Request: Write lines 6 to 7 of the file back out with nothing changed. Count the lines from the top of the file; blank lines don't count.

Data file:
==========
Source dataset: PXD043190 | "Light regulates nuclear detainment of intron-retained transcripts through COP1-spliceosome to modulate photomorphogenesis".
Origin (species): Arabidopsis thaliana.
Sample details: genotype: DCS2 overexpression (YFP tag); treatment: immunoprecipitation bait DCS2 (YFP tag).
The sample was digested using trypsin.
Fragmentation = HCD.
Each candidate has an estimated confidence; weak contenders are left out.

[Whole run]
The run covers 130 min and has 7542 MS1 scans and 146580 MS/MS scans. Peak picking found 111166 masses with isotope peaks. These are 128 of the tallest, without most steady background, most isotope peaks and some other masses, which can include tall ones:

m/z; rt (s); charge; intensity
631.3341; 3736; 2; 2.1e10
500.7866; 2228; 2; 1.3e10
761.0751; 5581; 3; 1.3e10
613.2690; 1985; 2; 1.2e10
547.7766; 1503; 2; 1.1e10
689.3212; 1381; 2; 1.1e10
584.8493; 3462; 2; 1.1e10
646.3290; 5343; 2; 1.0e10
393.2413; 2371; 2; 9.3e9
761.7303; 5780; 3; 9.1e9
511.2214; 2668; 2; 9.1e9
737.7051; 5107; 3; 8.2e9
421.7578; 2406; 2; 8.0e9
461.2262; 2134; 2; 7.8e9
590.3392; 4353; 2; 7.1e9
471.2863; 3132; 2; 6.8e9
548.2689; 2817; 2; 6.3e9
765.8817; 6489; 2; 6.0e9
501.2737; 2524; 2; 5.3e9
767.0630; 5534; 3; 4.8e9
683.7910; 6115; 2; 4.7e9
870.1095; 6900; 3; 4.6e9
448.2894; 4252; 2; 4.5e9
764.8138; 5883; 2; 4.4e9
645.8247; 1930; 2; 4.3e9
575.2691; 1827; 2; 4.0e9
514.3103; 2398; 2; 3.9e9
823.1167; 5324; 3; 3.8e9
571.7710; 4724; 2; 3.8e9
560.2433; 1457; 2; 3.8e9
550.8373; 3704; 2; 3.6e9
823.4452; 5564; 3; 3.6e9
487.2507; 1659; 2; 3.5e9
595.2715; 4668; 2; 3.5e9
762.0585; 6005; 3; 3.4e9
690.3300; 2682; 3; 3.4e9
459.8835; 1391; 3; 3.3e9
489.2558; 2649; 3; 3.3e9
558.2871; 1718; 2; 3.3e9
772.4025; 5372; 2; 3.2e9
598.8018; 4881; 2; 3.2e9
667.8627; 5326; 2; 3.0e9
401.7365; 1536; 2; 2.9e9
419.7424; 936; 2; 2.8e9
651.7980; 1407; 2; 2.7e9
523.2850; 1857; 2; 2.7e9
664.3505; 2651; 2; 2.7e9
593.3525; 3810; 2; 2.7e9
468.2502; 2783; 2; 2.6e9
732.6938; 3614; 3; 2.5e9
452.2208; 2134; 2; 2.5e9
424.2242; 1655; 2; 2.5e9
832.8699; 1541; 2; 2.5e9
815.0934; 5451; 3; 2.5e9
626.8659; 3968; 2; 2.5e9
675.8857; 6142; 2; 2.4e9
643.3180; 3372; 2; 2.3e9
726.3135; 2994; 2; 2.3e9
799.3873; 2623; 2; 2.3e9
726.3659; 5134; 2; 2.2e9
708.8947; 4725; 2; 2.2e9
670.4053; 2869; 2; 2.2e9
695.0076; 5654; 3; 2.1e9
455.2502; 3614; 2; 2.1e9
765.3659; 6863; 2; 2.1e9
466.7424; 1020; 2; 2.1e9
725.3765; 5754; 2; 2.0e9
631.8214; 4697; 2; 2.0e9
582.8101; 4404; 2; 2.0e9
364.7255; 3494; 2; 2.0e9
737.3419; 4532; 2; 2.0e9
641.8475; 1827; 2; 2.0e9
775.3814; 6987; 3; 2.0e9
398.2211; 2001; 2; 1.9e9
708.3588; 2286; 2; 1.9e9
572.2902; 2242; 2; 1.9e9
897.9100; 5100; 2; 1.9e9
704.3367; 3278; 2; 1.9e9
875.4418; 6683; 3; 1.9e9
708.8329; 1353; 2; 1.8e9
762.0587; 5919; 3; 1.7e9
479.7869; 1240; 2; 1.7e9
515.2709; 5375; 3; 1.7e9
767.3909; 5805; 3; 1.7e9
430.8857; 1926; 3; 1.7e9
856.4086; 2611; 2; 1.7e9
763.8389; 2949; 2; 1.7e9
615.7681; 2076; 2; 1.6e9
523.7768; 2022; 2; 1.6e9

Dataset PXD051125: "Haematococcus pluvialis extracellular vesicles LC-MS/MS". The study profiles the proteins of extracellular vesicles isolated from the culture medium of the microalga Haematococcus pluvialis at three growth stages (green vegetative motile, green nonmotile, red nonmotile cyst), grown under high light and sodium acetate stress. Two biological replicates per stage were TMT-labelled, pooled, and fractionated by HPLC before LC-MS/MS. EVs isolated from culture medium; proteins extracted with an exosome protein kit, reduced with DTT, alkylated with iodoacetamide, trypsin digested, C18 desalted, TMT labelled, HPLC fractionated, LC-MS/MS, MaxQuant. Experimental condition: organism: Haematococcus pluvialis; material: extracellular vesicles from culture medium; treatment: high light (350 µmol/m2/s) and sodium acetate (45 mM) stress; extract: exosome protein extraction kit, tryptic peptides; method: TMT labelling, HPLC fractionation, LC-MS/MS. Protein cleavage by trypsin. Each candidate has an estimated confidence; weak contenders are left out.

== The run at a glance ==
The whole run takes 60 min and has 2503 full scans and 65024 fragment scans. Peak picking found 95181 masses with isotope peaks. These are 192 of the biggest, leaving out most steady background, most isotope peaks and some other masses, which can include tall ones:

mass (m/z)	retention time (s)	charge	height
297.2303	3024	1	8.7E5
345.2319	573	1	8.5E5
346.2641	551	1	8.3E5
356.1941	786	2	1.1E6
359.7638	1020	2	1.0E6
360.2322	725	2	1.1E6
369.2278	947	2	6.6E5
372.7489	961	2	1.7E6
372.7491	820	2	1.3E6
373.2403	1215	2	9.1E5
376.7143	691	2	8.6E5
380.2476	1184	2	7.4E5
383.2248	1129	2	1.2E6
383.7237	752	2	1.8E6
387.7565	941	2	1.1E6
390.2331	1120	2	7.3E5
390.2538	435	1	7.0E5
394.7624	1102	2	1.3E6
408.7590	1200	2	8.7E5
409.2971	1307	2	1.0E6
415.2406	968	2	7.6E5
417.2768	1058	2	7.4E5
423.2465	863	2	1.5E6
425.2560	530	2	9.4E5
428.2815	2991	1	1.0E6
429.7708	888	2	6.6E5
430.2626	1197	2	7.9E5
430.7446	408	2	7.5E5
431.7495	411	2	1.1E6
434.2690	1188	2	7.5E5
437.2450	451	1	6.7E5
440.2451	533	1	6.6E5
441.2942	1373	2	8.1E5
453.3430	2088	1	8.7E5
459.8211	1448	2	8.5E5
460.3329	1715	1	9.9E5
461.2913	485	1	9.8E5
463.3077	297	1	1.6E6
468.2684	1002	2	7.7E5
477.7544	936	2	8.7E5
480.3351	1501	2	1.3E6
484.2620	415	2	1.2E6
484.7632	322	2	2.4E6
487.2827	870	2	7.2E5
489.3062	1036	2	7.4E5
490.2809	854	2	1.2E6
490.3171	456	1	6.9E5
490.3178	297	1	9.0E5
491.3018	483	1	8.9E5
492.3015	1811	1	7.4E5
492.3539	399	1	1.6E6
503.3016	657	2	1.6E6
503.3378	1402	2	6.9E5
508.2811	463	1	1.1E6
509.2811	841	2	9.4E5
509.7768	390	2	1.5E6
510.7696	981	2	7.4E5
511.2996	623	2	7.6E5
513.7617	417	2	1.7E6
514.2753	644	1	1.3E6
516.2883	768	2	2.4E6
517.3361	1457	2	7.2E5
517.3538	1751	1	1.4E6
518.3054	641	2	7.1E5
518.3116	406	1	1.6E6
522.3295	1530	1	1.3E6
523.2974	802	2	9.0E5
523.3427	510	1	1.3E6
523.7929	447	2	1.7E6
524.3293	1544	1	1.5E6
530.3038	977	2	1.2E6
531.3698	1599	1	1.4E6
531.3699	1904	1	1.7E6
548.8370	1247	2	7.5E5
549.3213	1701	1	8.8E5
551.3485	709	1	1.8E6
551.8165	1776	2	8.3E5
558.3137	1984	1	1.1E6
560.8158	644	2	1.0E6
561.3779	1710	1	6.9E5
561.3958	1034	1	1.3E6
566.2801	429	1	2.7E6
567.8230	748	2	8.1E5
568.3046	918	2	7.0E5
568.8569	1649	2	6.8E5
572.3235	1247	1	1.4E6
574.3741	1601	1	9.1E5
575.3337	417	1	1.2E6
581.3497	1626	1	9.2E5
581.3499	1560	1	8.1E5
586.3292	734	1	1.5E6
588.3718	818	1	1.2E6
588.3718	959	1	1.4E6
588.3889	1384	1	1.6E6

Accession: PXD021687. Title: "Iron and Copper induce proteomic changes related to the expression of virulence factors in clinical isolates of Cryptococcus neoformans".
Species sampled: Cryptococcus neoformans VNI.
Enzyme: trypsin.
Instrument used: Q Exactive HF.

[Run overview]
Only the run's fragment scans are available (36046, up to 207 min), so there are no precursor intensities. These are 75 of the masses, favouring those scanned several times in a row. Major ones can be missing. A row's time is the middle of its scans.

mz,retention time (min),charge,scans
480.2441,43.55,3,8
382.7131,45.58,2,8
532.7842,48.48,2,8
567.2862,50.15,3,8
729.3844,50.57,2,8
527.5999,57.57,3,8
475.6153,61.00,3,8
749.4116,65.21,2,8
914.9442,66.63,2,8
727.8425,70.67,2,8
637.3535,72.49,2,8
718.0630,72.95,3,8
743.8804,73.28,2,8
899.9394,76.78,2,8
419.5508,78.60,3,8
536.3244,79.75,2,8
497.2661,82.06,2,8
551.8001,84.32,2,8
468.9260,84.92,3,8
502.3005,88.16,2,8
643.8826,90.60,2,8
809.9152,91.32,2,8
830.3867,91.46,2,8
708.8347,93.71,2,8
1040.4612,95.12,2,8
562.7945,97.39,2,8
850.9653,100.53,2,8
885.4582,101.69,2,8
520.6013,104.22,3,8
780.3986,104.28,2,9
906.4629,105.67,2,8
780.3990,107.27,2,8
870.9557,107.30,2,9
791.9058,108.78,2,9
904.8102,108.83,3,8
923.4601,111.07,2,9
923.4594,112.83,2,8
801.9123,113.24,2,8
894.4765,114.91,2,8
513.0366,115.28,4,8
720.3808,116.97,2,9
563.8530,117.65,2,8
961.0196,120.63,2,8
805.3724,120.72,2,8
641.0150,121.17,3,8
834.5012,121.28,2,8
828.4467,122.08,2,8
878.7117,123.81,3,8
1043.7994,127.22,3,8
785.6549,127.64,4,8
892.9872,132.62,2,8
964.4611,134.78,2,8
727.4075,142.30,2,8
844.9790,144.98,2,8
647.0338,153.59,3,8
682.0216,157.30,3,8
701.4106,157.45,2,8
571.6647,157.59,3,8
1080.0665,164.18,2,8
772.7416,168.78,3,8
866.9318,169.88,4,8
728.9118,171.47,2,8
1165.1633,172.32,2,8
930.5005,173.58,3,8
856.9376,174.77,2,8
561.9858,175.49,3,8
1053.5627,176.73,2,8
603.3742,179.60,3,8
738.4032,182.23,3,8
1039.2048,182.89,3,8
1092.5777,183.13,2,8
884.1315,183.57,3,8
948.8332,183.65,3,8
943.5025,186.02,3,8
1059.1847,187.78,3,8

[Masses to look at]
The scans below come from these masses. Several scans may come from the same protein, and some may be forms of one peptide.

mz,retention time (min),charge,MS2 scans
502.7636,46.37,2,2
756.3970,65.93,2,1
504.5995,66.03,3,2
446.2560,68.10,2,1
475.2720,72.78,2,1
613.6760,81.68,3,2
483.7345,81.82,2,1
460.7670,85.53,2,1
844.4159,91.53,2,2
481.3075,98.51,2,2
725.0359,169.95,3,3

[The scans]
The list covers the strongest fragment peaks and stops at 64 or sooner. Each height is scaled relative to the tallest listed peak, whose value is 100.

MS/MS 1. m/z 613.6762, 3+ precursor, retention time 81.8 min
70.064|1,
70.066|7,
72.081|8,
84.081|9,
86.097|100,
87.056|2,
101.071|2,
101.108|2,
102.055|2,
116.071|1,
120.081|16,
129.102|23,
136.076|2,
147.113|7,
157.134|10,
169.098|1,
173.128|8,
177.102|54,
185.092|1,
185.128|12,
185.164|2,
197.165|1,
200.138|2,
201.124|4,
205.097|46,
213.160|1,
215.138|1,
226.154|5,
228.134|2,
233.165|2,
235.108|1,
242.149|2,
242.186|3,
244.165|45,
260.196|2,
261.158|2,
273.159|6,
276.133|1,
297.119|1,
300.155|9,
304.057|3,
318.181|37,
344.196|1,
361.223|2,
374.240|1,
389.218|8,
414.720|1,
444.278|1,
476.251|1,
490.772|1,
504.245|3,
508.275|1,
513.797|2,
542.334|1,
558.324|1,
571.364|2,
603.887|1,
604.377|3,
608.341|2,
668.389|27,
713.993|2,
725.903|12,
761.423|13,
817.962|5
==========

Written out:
Each candidate has an estimated confidence; weak contenders are left out.

[Whole run]